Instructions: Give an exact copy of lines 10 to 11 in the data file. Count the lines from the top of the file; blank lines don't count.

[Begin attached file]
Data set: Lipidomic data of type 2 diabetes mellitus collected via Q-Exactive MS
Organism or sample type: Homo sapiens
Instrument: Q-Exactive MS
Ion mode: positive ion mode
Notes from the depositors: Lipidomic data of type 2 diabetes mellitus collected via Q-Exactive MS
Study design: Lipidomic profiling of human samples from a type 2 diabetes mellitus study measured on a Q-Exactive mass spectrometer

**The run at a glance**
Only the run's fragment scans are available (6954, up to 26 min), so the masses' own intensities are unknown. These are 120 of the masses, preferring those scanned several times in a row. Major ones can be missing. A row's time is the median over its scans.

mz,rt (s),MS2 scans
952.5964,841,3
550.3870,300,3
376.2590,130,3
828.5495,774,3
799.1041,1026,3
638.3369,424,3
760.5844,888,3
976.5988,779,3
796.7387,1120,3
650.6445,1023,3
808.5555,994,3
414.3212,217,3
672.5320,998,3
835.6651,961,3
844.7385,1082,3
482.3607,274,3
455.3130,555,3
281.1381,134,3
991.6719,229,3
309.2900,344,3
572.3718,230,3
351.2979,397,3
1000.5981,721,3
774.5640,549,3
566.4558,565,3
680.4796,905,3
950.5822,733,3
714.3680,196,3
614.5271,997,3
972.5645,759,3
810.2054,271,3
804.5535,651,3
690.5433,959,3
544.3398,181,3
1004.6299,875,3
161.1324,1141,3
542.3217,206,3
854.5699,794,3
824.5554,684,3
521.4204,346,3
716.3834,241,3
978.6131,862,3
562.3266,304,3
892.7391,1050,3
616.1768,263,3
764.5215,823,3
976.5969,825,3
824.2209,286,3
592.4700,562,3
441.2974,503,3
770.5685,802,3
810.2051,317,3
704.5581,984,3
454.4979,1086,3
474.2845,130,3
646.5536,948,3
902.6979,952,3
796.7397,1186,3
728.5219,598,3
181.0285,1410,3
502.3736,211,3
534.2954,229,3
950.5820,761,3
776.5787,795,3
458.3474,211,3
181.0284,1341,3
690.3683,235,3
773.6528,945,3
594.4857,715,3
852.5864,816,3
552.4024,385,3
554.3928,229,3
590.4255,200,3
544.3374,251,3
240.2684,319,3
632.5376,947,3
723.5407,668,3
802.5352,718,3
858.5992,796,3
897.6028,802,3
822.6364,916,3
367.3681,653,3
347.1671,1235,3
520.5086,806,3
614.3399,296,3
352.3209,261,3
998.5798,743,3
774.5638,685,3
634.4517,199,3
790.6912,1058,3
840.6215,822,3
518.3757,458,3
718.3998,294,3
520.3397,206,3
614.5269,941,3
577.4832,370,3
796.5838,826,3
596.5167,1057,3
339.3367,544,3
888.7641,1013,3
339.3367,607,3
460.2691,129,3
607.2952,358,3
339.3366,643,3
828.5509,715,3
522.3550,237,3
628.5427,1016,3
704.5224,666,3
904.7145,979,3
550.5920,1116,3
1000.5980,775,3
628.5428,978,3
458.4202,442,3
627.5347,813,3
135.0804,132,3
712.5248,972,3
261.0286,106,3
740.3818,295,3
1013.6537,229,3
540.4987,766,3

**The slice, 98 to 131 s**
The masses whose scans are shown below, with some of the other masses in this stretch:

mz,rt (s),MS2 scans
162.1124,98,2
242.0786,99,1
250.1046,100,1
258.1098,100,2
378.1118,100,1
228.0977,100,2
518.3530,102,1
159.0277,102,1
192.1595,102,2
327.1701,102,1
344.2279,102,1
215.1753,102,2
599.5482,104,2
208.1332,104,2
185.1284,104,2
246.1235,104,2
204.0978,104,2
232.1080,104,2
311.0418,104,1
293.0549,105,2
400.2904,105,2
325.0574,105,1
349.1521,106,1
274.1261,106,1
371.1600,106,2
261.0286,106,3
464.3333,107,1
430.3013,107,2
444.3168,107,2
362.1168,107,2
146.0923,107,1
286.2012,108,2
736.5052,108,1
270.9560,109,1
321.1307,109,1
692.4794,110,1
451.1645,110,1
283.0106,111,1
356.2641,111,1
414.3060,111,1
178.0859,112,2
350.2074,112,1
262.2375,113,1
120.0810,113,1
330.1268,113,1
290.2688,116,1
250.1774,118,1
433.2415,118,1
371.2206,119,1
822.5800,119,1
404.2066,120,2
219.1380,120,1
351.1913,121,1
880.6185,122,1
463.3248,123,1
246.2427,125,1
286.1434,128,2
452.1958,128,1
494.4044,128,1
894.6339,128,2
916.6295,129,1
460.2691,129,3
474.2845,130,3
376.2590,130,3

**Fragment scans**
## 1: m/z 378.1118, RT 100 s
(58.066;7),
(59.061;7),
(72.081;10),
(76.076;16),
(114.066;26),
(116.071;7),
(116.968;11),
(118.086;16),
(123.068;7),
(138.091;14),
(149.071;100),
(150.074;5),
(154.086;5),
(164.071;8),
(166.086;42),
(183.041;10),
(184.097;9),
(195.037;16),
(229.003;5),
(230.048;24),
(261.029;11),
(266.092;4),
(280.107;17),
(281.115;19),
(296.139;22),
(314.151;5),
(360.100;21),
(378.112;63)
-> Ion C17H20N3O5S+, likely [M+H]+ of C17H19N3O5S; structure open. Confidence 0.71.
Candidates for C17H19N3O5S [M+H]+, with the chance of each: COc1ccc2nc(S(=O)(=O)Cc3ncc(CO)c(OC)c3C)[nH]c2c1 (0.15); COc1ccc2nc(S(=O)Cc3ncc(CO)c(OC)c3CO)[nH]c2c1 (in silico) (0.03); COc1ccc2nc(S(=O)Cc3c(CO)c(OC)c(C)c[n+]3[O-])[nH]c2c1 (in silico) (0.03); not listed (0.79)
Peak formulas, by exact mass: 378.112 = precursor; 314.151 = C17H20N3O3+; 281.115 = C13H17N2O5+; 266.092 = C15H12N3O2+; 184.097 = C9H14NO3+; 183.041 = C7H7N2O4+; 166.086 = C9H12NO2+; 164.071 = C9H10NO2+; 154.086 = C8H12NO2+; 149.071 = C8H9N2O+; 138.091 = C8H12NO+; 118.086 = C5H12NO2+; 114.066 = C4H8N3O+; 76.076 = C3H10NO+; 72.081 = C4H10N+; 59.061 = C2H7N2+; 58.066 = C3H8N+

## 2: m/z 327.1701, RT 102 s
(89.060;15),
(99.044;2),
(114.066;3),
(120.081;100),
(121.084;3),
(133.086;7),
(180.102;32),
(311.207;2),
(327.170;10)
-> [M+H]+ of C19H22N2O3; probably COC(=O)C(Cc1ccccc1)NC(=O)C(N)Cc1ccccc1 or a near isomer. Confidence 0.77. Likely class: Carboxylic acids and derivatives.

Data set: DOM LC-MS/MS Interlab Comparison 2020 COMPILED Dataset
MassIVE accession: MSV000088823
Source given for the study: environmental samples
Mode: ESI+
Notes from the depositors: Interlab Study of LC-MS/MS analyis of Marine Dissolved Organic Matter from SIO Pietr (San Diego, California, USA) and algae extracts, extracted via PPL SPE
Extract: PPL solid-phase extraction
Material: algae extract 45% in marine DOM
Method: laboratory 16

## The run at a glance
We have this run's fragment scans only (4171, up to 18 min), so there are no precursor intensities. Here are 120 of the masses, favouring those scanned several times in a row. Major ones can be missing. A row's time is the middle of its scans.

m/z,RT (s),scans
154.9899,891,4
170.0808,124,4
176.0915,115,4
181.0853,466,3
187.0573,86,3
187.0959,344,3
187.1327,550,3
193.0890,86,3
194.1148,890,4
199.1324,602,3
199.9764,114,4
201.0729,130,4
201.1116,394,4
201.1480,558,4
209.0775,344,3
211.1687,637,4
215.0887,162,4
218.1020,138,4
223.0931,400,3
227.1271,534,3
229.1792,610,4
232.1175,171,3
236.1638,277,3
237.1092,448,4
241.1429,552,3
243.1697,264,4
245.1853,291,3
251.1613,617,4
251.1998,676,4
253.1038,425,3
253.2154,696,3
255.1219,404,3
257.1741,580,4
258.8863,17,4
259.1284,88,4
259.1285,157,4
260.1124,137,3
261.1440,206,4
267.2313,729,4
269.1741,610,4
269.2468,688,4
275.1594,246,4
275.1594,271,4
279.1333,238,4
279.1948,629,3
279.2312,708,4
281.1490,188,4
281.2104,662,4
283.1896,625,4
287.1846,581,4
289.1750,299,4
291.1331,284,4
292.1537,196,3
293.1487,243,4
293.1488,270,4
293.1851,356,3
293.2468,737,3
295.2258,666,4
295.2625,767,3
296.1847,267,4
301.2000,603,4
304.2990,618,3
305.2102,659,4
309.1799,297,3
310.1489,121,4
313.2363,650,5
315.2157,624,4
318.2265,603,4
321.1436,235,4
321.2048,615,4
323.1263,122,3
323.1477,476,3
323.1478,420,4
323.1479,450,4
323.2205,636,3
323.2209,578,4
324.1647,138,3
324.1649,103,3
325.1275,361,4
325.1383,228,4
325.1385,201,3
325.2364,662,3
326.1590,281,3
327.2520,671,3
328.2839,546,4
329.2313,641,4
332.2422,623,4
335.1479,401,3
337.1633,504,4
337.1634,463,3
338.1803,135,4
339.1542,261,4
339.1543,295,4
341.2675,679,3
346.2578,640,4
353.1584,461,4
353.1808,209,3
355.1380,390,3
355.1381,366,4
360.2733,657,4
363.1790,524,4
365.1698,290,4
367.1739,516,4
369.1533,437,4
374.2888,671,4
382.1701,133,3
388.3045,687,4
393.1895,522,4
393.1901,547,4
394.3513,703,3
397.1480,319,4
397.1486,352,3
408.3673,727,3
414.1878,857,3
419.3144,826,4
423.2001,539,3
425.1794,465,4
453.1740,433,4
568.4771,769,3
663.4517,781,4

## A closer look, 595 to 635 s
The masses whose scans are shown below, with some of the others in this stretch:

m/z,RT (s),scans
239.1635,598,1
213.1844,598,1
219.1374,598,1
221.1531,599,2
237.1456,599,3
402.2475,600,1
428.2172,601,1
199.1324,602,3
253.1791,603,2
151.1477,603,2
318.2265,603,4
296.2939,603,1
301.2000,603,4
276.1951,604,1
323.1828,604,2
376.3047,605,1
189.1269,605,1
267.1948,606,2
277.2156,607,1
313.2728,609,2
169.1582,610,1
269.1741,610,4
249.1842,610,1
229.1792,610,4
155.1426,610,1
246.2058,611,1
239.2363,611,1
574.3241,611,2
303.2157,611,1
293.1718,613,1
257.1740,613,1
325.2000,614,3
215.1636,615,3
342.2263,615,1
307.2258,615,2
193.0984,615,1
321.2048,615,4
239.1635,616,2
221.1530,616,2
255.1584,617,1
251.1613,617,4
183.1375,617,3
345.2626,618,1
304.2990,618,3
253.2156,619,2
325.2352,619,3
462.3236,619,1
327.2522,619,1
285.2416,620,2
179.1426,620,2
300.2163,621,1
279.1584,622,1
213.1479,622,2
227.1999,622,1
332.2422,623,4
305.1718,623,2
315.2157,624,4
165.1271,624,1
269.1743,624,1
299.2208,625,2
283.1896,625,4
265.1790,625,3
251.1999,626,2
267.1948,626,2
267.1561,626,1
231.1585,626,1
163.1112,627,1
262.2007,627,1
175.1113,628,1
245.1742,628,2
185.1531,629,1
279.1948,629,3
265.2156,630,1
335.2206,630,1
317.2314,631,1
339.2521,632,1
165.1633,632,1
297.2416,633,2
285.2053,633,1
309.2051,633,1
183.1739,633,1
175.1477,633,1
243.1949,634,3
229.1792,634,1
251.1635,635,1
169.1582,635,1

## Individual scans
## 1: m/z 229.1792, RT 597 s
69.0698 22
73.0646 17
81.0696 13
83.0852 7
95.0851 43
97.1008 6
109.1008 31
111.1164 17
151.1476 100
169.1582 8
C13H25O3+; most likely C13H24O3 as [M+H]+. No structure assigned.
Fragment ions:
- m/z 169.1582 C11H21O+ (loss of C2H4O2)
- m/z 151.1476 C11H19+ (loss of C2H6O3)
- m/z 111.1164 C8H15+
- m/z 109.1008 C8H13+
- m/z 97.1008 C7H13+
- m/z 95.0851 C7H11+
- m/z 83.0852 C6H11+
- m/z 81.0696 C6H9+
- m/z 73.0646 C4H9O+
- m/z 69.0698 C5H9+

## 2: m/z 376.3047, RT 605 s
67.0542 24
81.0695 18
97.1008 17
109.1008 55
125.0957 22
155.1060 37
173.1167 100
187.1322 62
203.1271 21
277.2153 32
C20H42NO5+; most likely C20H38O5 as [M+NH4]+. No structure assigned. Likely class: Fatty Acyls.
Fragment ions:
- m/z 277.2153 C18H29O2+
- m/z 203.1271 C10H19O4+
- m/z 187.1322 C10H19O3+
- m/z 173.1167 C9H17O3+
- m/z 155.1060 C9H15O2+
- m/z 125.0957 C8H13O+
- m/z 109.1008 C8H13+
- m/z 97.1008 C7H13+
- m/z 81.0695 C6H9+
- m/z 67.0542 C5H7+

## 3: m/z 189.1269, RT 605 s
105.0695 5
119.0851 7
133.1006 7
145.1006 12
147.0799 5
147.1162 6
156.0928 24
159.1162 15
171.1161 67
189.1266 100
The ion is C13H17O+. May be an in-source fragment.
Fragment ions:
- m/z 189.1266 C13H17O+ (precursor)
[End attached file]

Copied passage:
952.5964,841,3
550.3870,300,3